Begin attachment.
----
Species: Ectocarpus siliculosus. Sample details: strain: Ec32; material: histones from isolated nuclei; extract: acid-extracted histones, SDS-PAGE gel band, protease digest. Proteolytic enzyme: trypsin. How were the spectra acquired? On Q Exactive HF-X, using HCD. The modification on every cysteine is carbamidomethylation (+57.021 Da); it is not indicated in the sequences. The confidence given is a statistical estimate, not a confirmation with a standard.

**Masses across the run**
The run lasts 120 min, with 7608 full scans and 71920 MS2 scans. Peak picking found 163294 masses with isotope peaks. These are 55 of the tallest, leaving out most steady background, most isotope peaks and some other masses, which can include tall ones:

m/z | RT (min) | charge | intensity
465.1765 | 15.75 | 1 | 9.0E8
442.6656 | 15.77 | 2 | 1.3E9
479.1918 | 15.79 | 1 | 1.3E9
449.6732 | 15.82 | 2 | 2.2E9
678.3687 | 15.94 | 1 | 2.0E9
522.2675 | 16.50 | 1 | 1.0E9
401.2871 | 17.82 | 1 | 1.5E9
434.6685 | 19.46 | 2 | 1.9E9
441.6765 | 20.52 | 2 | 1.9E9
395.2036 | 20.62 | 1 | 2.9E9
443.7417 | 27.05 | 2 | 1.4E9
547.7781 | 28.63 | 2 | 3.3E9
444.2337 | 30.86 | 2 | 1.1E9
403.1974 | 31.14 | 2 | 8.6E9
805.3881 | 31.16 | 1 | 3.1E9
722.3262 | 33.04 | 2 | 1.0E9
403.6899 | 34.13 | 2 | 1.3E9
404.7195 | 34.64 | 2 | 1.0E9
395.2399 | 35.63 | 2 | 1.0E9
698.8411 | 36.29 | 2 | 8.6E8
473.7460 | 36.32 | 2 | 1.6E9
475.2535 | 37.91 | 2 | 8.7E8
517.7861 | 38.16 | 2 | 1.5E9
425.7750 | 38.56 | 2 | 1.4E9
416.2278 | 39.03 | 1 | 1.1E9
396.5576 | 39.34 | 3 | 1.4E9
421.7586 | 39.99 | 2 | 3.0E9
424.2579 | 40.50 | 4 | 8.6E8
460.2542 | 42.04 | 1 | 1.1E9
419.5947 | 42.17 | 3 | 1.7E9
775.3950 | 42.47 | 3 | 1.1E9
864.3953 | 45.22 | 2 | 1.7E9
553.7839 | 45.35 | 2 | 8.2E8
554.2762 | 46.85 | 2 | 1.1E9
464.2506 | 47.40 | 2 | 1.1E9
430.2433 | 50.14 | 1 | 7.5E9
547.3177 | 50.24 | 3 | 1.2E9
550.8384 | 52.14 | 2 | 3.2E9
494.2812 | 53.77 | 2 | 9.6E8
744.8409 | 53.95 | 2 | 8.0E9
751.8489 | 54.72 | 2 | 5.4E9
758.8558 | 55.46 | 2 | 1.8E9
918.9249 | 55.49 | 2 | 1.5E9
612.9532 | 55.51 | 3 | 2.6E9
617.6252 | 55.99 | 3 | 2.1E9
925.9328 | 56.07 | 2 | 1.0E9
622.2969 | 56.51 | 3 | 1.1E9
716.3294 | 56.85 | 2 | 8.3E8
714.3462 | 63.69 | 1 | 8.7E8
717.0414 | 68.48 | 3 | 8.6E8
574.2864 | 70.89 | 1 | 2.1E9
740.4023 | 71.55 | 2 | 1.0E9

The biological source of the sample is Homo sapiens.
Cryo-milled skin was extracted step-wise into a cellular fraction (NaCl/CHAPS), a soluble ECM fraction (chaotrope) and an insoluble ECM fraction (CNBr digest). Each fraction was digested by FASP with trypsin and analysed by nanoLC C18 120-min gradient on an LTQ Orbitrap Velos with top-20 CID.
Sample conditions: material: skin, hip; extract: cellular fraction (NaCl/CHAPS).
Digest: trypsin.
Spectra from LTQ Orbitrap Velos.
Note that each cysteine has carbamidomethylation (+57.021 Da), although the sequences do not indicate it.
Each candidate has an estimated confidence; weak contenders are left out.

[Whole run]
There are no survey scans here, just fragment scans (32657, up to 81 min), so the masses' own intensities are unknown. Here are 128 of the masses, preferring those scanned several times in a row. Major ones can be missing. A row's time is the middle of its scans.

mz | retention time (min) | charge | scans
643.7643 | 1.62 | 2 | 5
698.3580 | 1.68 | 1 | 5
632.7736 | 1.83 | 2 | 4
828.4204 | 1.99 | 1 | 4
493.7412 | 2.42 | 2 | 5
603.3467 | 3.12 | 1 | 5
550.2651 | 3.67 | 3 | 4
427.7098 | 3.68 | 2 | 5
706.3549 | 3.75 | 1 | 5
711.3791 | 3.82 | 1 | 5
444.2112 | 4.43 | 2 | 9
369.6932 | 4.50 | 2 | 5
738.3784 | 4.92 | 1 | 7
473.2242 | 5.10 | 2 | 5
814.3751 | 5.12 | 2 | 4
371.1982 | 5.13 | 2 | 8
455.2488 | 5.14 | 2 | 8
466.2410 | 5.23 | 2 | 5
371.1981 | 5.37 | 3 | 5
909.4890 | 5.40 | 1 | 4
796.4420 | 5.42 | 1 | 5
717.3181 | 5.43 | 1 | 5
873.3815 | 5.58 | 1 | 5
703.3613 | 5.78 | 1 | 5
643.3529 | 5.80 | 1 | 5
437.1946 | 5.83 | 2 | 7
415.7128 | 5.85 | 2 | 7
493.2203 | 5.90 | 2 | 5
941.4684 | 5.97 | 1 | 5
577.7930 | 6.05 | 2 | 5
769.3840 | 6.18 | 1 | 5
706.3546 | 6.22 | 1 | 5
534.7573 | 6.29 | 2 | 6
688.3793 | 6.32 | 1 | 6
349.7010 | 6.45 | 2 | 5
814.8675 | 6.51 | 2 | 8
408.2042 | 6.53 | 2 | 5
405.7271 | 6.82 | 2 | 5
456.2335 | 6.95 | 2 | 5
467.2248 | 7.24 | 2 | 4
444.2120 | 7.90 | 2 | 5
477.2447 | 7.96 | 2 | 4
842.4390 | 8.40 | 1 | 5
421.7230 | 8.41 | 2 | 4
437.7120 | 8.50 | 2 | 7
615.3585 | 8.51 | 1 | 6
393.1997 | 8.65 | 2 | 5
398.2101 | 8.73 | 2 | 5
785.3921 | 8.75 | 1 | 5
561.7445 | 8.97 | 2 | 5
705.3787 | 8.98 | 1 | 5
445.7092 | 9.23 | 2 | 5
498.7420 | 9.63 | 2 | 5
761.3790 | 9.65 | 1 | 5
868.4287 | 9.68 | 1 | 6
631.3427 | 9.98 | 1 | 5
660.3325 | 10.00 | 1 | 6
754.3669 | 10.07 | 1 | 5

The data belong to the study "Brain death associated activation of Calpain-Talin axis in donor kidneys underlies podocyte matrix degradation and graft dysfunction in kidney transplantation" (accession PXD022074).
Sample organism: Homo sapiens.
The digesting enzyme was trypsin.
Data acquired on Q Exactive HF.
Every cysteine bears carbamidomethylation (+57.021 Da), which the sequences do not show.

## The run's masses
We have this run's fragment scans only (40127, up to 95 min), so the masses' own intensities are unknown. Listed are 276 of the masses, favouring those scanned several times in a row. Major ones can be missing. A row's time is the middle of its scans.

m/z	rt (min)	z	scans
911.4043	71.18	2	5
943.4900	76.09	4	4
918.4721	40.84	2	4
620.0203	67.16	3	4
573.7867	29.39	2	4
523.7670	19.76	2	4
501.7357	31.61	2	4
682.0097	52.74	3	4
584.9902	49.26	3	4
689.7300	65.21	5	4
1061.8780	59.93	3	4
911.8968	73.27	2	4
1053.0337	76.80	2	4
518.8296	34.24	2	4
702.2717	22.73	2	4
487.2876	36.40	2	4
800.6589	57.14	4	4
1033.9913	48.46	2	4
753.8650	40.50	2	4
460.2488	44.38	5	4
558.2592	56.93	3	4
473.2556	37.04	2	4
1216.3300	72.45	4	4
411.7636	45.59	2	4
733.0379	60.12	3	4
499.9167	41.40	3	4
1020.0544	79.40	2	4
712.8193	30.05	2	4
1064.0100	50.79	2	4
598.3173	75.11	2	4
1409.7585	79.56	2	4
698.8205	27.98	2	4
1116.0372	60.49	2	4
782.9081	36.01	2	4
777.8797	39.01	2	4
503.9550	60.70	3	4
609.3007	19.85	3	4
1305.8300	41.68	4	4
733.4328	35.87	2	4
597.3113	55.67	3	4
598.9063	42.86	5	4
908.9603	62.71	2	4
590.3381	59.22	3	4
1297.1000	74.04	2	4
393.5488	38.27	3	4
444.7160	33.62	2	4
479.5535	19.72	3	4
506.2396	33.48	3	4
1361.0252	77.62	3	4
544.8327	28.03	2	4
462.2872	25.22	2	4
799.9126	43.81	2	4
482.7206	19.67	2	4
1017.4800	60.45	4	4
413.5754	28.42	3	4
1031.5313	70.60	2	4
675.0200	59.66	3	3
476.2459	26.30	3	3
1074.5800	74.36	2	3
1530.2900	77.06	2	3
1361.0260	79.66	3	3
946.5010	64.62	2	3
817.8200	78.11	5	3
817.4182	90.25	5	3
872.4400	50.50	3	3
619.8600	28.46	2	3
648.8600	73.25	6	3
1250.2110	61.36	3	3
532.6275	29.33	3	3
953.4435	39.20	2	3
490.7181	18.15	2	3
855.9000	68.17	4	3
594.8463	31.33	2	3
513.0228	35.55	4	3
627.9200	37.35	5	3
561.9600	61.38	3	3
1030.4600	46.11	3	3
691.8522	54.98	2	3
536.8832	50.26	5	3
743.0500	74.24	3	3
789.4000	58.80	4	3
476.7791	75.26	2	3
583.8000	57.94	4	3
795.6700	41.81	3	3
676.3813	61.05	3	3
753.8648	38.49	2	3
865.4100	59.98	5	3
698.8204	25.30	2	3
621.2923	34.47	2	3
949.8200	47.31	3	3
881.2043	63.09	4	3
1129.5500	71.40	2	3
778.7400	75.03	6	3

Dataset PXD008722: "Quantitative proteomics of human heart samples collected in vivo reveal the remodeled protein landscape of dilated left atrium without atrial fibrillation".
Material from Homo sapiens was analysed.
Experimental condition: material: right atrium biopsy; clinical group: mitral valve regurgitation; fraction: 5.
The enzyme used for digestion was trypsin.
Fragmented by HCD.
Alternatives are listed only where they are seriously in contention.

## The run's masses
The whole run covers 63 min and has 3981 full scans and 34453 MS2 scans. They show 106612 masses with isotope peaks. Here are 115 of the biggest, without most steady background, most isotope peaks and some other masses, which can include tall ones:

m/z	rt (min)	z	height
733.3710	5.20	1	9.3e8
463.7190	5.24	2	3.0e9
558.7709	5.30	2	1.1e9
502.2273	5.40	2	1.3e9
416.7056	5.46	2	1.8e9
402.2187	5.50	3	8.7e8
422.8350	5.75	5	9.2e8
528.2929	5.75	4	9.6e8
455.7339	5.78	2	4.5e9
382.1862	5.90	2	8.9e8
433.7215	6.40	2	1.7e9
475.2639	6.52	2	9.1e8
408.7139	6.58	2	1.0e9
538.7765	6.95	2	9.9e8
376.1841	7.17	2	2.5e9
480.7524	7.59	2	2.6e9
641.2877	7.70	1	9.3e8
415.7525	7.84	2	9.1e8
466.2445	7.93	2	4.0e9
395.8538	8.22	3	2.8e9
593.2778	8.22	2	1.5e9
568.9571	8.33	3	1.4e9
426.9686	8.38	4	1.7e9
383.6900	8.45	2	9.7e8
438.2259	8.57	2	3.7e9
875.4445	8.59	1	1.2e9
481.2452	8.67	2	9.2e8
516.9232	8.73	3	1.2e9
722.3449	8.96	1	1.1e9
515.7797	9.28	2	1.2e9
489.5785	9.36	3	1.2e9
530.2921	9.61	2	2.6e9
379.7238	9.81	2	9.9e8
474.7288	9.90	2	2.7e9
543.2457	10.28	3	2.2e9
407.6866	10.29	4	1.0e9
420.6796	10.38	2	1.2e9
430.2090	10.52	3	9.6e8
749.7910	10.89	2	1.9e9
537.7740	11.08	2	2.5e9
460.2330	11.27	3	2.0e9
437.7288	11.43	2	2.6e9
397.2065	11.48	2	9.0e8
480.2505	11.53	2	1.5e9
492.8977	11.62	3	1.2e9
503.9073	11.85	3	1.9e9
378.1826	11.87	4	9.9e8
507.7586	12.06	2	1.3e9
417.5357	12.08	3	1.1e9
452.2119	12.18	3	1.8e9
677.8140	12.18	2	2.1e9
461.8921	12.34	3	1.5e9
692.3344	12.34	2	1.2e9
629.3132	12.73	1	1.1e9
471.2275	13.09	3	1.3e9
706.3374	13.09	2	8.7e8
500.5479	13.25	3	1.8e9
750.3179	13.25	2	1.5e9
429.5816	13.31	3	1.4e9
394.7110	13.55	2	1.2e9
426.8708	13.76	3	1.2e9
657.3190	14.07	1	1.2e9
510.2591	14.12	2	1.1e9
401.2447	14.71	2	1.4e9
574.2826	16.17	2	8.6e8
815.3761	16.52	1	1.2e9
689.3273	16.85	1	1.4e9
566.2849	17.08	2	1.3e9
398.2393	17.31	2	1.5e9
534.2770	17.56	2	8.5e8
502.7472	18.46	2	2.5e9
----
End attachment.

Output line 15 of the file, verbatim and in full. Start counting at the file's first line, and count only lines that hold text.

443.7417 | 27.05 | 2 | 1.4E9